Microsoft even saw the light and built a similar feature into the Windows 95/NT registry.
The KDE way
KDE is a web-enabled desktop; the file manager is also a web browser.
The web is built around a mechanism (HTTP) that allows a client (like the KDE file manager) to communicate with a server (a web server or the local filesystem) and exchange files. HTTP necessarily needs to send meta-information describing the nature of what's in its files, because it mediates information transfers between different types of system. So, like the Mac, HTTP uses a type/creator paradigm; in this instance, MIME.
MIME (short for Multipurpose Internet Mail Extensions) is a mechanism for specifying the type of content within, and the nature of, a file transferred over the internet. In general, MIME provides files with a type and an extension. Typical types are text, video, application, and so on, indicating a generic text file, an application specific file, or whatever. The extension is a sub-type that indicates more information; for example, there exist text files of subtype HTML, like this document (text/html) and text files of subtype plain (pure ASCII text, text/plain).
Note that this says nothing about what application can open a file -- after all, this is a network protocol, and the application used to open a given file on one machine may differ from that on another. (For example, to open Microsoft Word 6 documents on a PC, you use Microsoft Word -- but on a Linux box you can't do that, and use StarOffice or ApplixWare or Word Perfect instead.)
KDE uses several configuration files to keep track of files. The files it knows about are identified by their MIME-type (which is specified in the KDE configuration files.) The applications it knows about are identified by their link files, which specify (among other things) which MIME content-types the applications can open. The K file manager uses its knowledge of the file MIME-types and the available applications to work out what happens when you click on a file.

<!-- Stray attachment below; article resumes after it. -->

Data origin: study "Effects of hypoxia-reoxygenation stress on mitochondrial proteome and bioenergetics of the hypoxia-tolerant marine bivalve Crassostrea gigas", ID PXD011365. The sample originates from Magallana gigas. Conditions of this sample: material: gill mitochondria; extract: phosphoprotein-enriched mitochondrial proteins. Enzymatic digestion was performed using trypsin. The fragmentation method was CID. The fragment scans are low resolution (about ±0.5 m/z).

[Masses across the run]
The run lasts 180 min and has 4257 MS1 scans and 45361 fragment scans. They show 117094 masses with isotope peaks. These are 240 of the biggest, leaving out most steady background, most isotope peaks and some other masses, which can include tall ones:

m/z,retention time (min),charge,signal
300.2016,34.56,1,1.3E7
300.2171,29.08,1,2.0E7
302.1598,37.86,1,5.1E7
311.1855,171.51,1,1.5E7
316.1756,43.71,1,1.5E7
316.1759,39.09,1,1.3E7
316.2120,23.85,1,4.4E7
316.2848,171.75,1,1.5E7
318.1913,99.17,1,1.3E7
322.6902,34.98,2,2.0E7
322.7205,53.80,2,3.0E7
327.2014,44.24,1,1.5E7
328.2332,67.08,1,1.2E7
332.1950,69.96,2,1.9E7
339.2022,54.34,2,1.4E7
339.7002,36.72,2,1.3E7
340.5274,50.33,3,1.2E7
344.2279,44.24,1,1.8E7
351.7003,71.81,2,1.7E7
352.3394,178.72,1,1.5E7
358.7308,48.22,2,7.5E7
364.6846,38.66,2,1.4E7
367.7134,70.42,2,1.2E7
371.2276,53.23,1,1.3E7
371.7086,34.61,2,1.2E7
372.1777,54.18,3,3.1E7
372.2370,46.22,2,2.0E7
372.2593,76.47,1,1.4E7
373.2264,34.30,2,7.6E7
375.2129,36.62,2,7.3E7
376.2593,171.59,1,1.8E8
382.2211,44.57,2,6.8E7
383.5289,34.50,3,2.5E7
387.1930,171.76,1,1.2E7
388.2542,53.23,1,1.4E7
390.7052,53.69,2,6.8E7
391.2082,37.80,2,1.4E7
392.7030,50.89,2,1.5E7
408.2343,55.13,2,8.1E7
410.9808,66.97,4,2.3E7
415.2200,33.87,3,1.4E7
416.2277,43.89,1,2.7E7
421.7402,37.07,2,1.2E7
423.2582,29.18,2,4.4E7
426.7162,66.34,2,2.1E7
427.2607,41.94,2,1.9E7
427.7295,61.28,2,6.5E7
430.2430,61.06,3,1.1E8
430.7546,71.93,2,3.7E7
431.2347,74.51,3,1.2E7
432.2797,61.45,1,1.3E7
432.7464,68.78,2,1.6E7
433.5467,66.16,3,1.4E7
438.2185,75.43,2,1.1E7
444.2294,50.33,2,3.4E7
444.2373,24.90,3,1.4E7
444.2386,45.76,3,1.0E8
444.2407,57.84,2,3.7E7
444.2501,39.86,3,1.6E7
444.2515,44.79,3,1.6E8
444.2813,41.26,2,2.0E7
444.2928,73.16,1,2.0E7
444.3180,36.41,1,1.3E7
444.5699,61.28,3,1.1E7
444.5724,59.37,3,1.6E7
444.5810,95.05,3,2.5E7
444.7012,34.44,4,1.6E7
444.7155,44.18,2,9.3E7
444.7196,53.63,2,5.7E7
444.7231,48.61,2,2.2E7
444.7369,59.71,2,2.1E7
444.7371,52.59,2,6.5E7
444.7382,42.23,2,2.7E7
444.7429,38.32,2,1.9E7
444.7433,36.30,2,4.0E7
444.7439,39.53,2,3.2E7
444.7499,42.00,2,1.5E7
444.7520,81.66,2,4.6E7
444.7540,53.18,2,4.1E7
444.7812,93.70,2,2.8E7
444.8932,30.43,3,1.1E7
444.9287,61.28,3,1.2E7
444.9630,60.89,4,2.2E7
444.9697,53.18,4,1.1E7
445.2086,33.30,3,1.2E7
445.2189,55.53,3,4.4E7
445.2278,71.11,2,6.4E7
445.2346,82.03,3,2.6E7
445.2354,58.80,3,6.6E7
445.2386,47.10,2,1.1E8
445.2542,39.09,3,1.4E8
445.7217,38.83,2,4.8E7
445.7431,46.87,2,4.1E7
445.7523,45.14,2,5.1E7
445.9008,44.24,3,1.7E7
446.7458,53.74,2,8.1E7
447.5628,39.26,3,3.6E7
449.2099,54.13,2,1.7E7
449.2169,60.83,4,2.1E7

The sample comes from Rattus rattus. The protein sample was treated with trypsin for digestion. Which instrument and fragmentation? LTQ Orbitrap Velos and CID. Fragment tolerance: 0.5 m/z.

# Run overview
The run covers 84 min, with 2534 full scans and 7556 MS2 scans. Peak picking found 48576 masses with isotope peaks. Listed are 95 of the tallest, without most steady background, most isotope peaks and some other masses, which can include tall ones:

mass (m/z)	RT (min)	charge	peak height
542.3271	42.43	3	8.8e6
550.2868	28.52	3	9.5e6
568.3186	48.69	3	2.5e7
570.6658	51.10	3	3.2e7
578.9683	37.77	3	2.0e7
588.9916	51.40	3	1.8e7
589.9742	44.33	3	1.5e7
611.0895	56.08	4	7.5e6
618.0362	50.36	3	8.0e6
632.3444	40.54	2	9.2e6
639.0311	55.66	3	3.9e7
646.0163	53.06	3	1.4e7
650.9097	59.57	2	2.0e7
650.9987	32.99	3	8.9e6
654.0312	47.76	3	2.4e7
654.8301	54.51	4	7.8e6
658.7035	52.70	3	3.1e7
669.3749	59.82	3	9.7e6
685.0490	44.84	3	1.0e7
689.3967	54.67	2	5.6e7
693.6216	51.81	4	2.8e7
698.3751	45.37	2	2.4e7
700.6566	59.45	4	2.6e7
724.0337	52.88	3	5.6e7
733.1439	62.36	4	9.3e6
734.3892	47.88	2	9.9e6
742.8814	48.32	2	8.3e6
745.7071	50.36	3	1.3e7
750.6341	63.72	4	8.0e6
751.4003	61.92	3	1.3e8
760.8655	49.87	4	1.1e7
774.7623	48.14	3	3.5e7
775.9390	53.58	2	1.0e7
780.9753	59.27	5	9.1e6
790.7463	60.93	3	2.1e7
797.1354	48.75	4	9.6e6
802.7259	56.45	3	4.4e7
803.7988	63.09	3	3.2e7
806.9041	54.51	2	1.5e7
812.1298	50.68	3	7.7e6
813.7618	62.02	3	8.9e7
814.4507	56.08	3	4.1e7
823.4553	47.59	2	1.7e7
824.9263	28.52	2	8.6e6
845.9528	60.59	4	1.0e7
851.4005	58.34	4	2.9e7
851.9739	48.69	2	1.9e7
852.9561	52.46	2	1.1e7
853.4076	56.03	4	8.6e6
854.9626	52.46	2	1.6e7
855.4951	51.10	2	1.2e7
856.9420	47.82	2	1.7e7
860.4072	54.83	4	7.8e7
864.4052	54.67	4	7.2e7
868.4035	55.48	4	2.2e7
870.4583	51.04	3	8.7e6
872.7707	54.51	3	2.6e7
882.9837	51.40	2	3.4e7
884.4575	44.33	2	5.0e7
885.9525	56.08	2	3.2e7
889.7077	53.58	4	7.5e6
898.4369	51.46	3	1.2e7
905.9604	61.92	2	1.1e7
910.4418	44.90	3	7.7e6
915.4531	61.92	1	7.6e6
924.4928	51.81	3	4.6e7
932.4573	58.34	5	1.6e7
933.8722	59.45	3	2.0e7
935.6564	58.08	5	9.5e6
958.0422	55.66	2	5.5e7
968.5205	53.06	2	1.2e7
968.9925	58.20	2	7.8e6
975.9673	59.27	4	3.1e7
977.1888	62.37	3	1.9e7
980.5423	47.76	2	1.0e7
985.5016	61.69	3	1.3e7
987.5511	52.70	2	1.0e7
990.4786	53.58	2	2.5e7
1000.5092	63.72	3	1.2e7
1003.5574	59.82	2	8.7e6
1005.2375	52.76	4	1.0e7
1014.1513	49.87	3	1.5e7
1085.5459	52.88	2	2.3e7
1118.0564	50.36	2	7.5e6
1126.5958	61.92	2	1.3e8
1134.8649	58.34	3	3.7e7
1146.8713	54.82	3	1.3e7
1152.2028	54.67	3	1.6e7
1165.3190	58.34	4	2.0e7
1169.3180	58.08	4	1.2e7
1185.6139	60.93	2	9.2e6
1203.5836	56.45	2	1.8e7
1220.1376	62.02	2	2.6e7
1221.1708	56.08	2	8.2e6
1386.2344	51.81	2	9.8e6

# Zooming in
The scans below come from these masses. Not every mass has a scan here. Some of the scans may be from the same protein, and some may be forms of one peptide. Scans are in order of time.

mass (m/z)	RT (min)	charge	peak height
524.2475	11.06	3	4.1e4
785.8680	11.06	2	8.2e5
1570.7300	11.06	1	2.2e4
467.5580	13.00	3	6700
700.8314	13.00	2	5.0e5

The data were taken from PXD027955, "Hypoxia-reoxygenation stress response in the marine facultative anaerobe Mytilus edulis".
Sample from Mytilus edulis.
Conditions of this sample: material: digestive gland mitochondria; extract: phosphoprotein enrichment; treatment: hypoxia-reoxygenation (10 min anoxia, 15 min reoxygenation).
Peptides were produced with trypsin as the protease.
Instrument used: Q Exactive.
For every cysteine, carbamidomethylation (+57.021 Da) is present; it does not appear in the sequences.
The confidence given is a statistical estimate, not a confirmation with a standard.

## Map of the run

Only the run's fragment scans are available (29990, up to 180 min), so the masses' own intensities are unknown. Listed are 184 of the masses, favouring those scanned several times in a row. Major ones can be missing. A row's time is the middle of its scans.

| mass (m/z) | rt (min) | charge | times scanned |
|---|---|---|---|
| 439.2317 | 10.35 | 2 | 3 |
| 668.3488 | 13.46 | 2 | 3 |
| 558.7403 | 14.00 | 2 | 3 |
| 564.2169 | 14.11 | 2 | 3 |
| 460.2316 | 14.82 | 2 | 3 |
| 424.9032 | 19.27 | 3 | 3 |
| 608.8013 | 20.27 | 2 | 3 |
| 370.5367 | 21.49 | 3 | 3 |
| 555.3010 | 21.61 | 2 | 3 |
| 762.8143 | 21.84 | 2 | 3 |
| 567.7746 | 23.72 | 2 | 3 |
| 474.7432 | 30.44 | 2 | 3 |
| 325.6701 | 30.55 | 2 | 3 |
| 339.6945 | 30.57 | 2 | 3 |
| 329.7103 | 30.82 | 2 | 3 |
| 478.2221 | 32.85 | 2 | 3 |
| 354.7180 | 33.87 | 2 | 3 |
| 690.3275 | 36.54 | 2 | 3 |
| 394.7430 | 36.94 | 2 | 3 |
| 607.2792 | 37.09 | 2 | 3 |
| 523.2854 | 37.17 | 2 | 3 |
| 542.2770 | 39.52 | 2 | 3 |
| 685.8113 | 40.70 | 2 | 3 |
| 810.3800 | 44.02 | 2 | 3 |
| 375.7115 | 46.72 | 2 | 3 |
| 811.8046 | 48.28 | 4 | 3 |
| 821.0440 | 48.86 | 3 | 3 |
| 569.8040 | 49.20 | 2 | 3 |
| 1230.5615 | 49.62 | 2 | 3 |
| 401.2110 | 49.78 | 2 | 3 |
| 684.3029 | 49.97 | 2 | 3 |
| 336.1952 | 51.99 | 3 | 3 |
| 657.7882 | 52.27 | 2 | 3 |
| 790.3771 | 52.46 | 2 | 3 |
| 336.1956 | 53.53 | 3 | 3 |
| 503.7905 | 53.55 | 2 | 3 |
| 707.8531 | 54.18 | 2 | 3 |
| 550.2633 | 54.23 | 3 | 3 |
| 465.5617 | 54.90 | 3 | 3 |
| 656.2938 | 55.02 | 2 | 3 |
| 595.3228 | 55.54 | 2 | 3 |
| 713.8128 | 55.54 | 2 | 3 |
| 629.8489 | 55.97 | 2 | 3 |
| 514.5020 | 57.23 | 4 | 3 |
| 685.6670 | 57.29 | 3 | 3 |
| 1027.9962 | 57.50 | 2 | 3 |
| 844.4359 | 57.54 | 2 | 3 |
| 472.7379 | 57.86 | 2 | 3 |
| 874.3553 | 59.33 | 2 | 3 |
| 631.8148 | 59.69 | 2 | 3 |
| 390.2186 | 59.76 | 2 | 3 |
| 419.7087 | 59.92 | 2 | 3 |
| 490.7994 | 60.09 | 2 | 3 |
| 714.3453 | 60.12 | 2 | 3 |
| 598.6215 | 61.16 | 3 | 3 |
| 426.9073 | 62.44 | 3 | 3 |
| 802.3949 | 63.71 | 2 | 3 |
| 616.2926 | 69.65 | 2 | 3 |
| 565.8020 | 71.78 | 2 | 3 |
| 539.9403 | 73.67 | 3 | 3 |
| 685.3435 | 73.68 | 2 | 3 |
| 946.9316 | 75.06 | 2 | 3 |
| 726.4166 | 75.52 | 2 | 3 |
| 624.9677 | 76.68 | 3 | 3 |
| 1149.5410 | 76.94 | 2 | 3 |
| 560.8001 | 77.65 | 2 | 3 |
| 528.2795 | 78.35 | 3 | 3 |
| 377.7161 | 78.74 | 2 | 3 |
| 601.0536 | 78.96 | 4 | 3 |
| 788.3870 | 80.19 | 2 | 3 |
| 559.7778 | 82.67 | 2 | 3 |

How KDE recognizes files
KDE recognizes files and assigns MIME-types to them as follows:
- By looking in the file KDEBASE/share/mimelnk/magic
- By looking for MIME-link files in subdirectories of KDEBASE/share/mimelnk (global settings)
- By looking for MIME-link files in subdirectories of HOME/.kde/share/mimelnk (personal settings)
(Note: KDEBASE is the base directory for your KDE installation; the environment variable $KDEDIR points to it. HOME is your home directory.)
All these configuration files do is give KDE ways of assigning MIME-types to files.
First, a bit of magic. The magic file is derived from the old UNIX file-identification tool type(1), which attempts to identify the type of a file. KDEBASE/share/mimelnk/magic contains lines like this: